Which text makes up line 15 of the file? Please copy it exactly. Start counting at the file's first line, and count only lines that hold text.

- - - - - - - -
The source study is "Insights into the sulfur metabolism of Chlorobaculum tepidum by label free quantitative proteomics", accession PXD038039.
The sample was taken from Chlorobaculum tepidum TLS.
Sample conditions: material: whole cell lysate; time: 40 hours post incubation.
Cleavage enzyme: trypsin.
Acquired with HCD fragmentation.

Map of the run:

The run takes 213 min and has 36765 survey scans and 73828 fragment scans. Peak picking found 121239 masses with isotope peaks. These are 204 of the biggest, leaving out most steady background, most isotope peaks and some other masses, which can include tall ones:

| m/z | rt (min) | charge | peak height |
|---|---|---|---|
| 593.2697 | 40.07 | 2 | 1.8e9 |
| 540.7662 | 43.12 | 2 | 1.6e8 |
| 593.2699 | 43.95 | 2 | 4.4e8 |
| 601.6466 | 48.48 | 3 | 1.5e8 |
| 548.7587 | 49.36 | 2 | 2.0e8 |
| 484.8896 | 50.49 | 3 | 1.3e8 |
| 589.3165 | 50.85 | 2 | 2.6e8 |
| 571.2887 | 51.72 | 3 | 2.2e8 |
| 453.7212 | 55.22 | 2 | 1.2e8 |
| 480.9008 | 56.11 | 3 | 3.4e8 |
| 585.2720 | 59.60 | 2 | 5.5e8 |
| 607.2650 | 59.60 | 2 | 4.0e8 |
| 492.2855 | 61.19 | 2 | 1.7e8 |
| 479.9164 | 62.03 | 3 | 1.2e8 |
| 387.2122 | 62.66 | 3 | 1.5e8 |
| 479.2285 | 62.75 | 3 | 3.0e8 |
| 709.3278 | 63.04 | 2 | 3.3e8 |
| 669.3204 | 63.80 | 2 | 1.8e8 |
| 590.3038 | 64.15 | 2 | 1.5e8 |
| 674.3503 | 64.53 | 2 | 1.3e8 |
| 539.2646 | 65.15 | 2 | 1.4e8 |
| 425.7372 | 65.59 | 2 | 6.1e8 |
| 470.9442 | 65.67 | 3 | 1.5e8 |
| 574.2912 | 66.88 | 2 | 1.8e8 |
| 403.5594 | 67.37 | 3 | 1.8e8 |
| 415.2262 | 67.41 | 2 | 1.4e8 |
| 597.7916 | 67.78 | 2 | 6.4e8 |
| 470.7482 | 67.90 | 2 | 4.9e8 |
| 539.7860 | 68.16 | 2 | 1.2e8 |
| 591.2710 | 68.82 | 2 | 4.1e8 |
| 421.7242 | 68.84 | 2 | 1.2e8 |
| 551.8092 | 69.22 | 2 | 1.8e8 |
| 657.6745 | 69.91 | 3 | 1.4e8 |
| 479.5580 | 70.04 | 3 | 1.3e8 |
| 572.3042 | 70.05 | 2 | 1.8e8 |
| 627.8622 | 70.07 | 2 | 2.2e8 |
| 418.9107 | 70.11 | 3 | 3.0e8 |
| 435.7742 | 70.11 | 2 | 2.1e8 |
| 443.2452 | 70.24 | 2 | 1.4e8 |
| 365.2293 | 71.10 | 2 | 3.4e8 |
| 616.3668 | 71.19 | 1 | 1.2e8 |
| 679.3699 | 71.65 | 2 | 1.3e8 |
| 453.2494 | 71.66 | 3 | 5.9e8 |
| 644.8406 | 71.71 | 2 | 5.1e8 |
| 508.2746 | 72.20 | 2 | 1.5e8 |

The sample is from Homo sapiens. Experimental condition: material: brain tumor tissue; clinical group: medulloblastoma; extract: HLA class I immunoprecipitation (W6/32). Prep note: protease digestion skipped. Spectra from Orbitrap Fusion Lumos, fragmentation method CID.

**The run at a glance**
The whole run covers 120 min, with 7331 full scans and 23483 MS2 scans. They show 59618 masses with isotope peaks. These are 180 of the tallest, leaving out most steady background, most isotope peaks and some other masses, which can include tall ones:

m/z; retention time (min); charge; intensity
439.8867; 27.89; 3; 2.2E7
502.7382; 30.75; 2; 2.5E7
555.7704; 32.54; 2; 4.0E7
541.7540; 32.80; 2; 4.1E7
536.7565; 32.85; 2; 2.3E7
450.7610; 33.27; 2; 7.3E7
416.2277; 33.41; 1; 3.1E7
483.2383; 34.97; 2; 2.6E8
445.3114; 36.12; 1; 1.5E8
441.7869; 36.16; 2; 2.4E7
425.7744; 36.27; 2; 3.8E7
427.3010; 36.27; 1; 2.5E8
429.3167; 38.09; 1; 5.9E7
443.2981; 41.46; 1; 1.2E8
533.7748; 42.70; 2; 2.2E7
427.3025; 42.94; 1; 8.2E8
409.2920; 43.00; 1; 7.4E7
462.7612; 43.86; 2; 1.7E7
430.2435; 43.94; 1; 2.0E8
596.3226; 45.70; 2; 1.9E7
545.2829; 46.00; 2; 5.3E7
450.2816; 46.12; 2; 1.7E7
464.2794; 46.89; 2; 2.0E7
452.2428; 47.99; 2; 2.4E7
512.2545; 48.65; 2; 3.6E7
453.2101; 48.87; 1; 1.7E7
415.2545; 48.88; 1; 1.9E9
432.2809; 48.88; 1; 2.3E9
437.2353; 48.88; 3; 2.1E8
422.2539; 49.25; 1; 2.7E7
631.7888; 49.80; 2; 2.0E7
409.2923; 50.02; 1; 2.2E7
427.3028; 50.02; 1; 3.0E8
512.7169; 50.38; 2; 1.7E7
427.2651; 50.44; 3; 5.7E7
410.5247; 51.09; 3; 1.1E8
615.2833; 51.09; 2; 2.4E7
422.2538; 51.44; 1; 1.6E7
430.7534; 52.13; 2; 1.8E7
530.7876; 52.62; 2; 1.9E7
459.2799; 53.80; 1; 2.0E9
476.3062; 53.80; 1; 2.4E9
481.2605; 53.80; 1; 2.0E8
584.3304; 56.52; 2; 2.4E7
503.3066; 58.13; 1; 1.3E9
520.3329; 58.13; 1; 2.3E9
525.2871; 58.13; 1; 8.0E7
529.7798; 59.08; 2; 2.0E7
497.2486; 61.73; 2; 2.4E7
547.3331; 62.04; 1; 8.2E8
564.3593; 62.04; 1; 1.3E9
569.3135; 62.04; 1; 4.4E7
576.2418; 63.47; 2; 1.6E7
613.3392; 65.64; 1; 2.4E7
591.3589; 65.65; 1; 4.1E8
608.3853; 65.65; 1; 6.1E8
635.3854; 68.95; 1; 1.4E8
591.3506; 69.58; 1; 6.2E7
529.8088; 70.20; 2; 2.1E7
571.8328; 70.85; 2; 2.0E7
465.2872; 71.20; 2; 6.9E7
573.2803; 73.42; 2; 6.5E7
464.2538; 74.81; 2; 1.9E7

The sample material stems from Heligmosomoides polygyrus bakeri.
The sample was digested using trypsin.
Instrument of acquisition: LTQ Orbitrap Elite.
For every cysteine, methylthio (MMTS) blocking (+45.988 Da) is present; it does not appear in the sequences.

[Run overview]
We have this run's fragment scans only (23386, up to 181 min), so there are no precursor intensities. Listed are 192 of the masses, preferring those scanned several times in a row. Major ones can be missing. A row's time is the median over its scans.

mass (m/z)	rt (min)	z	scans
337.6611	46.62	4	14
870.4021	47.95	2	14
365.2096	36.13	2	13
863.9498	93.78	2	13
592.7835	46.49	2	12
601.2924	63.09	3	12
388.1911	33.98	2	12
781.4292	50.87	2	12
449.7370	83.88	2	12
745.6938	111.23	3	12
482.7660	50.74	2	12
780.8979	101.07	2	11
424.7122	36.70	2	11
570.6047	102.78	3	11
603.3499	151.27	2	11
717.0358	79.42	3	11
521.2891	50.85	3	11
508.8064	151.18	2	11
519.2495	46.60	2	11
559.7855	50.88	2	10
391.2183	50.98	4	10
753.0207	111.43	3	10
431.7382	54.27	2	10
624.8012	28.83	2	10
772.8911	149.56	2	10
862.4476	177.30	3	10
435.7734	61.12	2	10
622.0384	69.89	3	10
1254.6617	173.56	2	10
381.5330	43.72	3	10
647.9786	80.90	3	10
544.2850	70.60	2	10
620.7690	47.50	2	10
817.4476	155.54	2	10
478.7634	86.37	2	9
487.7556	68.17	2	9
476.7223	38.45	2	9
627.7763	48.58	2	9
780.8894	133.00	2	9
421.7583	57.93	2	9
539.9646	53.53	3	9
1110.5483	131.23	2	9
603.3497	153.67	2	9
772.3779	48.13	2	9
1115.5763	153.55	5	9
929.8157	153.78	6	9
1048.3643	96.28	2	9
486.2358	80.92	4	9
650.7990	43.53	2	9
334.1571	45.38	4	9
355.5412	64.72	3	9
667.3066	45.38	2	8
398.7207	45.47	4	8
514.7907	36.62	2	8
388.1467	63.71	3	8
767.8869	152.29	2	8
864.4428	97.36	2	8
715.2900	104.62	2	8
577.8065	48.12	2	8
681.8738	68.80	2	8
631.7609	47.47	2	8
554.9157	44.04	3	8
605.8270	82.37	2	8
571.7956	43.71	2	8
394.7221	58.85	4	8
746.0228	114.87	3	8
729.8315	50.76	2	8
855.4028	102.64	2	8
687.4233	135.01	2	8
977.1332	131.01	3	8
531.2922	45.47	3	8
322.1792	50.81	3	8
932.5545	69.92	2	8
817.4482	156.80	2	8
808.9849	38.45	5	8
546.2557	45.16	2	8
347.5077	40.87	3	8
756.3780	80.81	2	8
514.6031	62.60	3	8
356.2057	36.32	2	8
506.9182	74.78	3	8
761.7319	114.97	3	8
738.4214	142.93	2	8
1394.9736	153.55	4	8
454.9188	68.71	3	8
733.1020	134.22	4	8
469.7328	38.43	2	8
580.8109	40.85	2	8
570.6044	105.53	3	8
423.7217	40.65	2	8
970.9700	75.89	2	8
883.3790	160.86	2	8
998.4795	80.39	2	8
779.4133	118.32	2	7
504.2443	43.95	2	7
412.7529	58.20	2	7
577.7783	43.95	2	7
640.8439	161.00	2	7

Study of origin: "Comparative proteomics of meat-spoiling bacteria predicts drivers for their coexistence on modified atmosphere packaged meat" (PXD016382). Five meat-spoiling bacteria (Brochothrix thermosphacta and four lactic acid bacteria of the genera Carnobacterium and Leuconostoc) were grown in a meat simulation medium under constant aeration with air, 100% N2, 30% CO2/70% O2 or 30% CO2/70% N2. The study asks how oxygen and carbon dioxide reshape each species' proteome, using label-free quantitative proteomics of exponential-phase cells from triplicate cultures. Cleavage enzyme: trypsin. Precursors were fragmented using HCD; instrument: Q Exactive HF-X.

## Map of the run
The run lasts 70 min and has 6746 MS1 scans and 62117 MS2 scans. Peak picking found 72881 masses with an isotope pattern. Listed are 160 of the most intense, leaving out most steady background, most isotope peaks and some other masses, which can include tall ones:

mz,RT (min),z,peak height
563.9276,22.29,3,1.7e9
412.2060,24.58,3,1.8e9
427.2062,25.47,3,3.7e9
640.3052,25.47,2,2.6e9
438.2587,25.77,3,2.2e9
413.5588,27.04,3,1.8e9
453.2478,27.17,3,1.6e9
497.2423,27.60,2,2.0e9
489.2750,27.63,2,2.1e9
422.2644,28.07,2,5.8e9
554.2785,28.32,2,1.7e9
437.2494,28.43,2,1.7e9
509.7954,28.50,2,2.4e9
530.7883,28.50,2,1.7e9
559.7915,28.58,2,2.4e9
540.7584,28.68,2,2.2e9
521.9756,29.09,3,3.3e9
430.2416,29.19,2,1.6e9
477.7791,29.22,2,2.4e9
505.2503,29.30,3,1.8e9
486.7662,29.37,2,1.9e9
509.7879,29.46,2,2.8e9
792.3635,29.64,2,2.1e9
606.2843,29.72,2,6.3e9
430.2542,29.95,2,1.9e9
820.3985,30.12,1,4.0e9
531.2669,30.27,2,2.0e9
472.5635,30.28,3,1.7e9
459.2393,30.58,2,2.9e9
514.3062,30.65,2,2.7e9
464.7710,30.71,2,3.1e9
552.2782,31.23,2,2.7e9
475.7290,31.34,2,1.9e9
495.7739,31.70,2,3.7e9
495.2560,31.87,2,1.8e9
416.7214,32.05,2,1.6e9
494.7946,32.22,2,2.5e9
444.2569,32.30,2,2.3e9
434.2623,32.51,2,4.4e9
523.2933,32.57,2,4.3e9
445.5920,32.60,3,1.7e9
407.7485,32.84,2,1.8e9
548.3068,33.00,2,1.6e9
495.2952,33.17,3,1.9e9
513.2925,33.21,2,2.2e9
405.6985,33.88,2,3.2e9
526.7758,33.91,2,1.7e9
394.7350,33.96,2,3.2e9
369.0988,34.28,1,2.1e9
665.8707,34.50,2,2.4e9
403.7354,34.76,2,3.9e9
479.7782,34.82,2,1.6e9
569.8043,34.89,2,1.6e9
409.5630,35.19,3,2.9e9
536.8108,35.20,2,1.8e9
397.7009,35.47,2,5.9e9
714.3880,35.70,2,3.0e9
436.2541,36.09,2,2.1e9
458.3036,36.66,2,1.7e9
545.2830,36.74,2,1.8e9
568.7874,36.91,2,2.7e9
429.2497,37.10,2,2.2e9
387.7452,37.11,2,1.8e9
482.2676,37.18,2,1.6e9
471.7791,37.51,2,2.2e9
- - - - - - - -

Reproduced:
| 484.8896 | 50.49 | 3 | 1.3e8 |